"Now that was an honest day's work," exclaimed Atul Keshap, U.S. Senior Official for Asia-Pacific Economic Cooperation (APEC), after digging compost holes in the courtyard of the SMP-23 Middle School, an "eco-preneur" school based in Surabaya, Indonesia. Mr. Keshap participated in a hands-on demonstration of how students produce one of their top-selling eco-products -- compost.
Mr. Keshap, in Surabaya for APEC senior official meetings April 15-19, was impressed with the student's "eco-preneur" activities and spoke about the importance for Indonesia's economic future of their vision connecting business and responsible environmental stewardship. Mr. Keshap noted that, as host for the 2013 APEC year, Indonesia was working to advance shared goals for responsible stewardship of natural resources and for lowering barriers to trade in order to help empower the region's citizens economically.
The school welcomed Mr. Keshap and the U.S. delegation with songs, dances, marching, a band, a tour, and of course the opportunity to try banana skin juice, another of the school's most popular products. Several students on the leadership council briefed Mr. Keshap on the school's waste management, organic fertilizer, and food production operations, as well as their marketing efforts including design of their own labels and launch of a Facebook page. The students explained that sale of their products would help fund school trips and other activities, and expressed their desire to be good citizens for the environment. The school, whose motto is, "Little by little we all can make a difference," is part of a growing network of "green" schools in East Java, this one partnering with Tunas Hijau, a non-governmental organization (NGO) led by an alumnus of the International Visitor Leadership Program (IVLP).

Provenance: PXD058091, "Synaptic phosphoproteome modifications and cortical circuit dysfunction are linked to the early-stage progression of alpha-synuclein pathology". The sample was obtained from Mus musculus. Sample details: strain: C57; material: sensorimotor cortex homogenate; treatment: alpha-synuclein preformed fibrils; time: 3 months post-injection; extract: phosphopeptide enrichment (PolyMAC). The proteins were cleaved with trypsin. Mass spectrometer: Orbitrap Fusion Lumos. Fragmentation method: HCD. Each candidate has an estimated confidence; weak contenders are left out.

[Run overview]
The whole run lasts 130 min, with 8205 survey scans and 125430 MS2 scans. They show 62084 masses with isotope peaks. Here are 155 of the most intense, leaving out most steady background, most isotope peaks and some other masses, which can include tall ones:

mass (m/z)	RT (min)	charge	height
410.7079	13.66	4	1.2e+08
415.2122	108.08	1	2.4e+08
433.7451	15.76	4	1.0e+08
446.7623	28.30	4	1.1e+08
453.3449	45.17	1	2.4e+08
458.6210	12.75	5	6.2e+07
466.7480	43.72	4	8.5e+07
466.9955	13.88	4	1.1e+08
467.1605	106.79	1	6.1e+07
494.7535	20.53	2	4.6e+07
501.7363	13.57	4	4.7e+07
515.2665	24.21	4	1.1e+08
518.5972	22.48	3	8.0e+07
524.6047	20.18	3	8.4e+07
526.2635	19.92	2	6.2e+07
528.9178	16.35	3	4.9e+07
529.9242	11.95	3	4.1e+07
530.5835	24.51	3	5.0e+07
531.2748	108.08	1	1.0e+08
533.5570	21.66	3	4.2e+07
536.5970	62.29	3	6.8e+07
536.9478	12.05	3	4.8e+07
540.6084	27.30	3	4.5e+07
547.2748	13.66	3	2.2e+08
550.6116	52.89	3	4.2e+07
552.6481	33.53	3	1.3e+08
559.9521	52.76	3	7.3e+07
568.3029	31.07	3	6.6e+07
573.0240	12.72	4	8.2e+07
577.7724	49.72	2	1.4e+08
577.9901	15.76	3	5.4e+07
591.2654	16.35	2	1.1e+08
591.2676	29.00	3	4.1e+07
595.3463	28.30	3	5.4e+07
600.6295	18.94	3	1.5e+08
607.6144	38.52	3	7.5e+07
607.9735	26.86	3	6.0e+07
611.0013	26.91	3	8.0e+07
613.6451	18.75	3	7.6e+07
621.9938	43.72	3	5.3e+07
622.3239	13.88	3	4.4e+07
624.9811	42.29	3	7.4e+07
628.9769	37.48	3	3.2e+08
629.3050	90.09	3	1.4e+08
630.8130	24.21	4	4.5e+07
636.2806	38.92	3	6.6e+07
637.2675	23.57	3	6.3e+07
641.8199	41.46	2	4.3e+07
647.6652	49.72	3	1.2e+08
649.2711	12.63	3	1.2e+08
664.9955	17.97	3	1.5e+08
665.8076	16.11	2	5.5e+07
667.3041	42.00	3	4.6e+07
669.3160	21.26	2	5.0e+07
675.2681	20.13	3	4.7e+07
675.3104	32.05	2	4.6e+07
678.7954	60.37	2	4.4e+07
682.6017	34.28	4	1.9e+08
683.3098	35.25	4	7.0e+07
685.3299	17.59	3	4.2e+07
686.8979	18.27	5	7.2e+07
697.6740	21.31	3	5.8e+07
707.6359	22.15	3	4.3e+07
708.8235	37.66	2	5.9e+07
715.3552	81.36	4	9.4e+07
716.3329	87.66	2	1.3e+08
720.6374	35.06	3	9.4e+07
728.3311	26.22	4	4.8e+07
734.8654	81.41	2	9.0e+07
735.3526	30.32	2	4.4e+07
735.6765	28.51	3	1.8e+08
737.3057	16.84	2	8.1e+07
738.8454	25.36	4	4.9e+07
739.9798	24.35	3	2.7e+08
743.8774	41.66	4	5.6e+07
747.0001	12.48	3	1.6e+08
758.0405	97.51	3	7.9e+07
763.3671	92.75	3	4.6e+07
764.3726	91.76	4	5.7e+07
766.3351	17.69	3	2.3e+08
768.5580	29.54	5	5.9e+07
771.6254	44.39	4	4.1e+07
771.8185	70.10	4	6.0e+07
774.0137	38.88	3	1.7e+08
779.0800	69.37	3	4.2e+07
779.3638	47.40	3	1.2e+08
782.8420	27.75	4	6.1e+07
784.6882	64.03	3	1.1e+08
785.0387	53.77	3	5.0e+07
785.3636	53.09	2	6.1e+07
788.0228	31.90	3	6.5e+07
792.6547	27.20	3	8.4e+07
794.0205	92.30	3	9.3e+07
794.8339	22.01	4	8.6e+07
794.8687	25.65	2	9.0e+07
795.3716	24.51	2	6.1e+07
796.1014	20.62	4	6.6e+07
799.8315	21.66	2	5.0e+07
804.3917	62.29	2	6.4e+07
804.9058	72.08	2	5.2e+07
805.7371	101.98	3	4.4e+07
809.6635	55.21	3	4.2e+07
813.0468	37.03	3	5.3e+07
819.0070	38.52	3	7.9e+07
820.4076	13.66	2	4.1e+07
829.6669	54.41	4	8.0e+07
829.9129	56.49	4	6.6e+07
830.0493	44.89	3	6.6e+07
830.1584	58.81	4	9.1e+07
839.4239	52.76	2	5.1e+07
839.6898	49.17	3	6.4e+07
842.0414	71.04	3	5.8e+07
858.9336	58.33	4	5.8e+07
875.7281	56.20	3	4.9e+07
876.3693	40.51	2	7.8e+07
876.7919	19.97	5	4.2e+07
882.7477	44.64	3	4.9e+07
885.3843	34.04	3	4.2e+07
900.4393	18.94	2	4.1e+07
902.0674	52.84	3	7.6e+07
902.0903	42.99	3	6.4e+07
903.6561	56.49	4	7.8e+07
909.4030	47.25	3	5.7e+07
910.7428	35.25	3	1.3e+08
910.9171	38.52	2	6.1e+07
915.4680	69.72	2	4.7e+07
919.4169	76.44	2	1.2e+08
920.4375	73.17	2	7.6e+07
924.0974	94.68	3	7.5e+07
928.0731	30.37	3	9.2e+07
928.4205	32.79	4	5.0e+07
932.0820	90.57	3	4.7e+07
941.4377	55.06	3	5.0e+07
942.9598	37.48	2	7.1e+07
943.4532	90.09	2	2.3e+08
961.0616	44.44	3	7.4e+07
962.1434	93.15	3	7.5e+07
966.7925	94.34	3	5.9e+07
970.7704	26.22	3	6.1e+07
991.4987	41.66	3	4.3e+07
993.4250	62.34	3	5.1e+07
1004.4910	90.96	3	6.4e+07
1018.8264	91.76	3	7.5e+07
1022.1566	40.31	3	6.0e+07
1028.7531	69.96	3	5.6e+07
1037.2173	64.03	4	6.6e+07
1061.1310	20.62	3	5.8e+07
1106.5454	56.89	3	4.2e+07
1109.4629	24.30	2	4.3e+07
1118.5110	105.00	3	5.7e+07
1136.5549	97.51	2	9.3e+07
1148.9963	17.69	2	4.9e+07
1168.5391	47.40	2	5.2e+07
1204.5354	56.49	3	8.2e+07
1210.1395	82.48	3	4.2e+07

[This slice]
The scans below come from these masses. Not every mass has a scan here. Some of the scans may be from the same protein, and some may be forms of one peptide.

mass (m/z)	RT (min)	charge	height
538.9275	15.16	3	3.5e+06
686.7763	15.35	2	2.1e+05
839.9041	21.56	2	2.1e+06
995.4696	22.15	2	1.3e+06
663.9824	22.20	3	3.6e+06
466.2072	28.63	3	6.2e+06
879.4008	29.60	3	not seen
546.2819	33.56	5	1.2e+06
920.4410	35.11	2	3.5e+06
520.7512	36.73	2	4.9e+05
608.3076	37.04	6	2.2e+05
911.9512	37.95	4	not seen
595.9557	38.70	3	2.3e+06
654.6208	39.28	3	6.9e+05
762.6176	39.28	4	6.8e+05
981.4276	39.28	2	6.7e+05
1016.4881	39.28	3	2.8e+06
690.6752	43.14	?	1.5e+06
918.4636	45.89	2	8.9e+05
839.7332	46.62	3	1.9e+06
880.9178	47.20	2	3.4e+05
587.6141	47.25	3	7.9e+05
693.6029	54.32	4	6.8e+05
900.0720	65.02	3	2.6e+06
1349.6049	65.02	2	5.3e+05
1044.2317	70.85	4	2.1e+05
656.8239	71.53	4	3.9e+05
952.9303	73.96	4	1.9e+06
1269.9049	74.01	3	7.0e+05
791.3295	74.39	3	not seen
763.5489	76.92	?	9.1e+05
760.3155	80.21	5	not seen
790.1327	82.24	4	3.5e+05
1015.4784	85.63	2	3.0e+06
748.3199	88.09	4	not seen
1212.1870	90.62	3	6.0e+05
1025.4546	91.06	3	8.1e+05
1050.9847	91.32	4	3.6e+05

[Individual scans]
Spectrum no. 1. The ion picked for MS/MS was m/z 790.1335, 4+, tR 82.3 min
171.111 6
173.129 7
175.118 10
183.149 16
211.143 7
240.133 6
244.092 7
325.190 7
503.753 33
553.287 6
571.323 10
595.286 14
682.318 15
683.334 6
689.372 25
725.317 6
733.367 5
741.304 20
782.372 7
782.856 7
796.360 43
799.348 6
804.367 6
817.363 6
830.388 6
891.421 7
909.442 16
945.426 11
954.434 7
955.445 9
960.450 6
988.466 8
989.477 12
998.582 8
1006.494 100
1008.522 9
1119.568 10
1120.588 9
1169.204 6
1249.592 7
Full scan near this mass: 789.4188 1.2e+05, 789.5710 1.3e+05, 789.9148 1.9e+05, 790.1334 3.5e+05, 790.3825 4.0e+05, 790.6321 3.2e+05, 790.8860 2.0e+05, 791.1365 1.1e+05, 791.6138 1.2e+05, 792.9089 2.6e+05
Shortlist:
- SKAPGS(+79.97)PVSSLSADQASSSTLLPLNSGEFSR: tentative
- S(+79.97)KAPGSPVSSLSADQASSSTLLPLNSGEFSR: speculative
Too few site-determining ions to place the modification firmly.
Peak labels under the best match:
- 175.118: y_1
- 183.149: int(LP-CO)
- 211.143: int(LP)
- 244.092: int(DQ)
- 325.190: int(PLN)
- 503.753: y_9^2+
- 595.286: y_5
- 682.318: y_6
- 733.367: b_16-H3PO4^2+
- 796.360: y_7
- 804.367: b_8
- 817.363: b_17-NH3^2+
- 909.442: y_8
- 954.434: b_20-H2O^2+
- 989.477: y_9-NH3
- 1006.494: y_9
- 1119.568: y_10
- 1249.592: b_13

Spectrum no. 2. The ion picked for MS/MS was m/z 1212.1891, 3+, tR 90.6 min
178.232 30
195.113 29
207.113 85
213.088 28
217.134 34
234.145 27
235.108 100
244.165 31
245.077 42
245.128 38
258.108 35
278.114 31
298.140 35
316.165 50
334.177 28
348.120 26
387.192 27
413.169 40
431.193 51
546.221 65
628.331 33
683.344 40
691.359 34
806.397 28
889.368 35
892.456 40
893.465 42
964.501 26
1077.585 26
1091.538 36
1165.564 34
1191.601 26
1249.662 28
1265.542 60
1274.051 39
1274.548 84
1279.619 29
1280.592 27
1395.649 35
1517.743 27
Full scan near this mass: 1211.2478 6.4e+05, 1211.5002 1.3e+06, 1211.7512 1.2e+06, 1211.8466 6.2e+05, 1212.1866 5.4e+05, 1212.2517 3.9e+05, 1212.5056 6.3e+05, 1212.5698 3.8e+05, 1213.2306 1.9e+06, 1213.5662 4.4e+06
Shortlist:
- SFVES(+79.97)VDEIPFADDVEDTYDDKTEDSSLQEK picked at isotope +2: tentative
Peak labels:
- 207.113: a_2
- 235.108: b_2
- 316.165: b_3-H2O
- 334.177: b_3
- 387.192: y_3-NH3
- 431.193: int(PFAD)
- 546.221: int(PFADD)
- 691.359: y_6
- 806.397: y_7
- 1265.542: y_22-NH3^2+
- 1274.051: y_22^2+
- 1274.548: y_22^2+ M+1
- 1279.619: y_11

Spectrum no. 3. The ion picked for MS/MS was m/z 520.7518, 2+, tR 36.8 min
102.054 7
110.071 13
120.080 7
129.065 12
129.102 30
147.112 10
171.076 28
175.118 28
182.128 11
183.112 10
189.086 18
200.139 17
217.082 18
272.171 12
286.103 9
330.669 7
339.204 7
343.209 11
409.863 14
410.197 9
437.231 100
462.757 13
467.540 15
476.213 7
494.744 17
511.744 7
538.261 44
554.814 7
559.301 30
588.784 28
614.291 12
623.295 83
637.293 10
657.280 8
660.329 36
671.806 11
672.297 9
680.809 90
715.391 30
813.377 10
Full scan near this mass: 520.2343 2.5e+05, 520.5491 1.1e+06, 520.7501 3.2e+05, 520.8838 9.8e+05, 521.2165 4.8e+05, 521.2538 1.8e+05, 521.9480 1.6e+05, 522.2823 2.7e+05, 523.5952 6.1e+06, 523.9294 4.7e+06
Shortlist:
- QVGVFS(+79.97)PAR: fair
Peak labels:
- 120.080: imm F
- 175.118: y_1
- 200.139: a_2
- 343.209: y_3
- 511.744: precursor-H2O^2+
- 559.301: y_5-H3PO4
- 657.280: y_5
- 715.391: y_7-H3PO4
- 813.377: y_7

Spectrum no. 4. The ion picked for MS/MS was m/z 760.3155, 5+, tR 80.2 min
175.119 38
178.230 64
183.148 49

The U.S.-Indonesia relationship has deepened since the signing by Presidents Obama and Yudhoyono in November 2010 of the U.S.-Indonesia Comprehensive Partnership, a framework agreement to enhance consultation and cooperation on key bilateral, regional, and global issues. The partnership underscores the importance of Indonesia to the United States, as a democratic, secular, pluralistic state of almost 250 million people, and a fast growing near one trillion dollar economy. Partnership working groups cover an array of issues, including trade and investment, and climate and the environment, reflecting Indonesia's status as one of the most diverse eco-systems in the world.
Referring to Indonesia's leadership in the region and the world, Mr. Keshap encouraged the students to dream big. In noting Indonesia's focus on connectivity issues during its host year, Mr. Keshap noted that through their eco-preneur activities, the school's Facebook savvy students clearly demonstrated that they are globally aware citizens of the world. "These kids have enlightened views on the environment and it is clear that Indonesia has a bright future ahead of it and will continue to make a positive contribution to APEC, ASEAN, and other organizations where it is a leading member."
About the Author: Andrew Veveiros serves as a Public Affairs Officer at the U.S. Consulate General in Surabaya, Indonesia.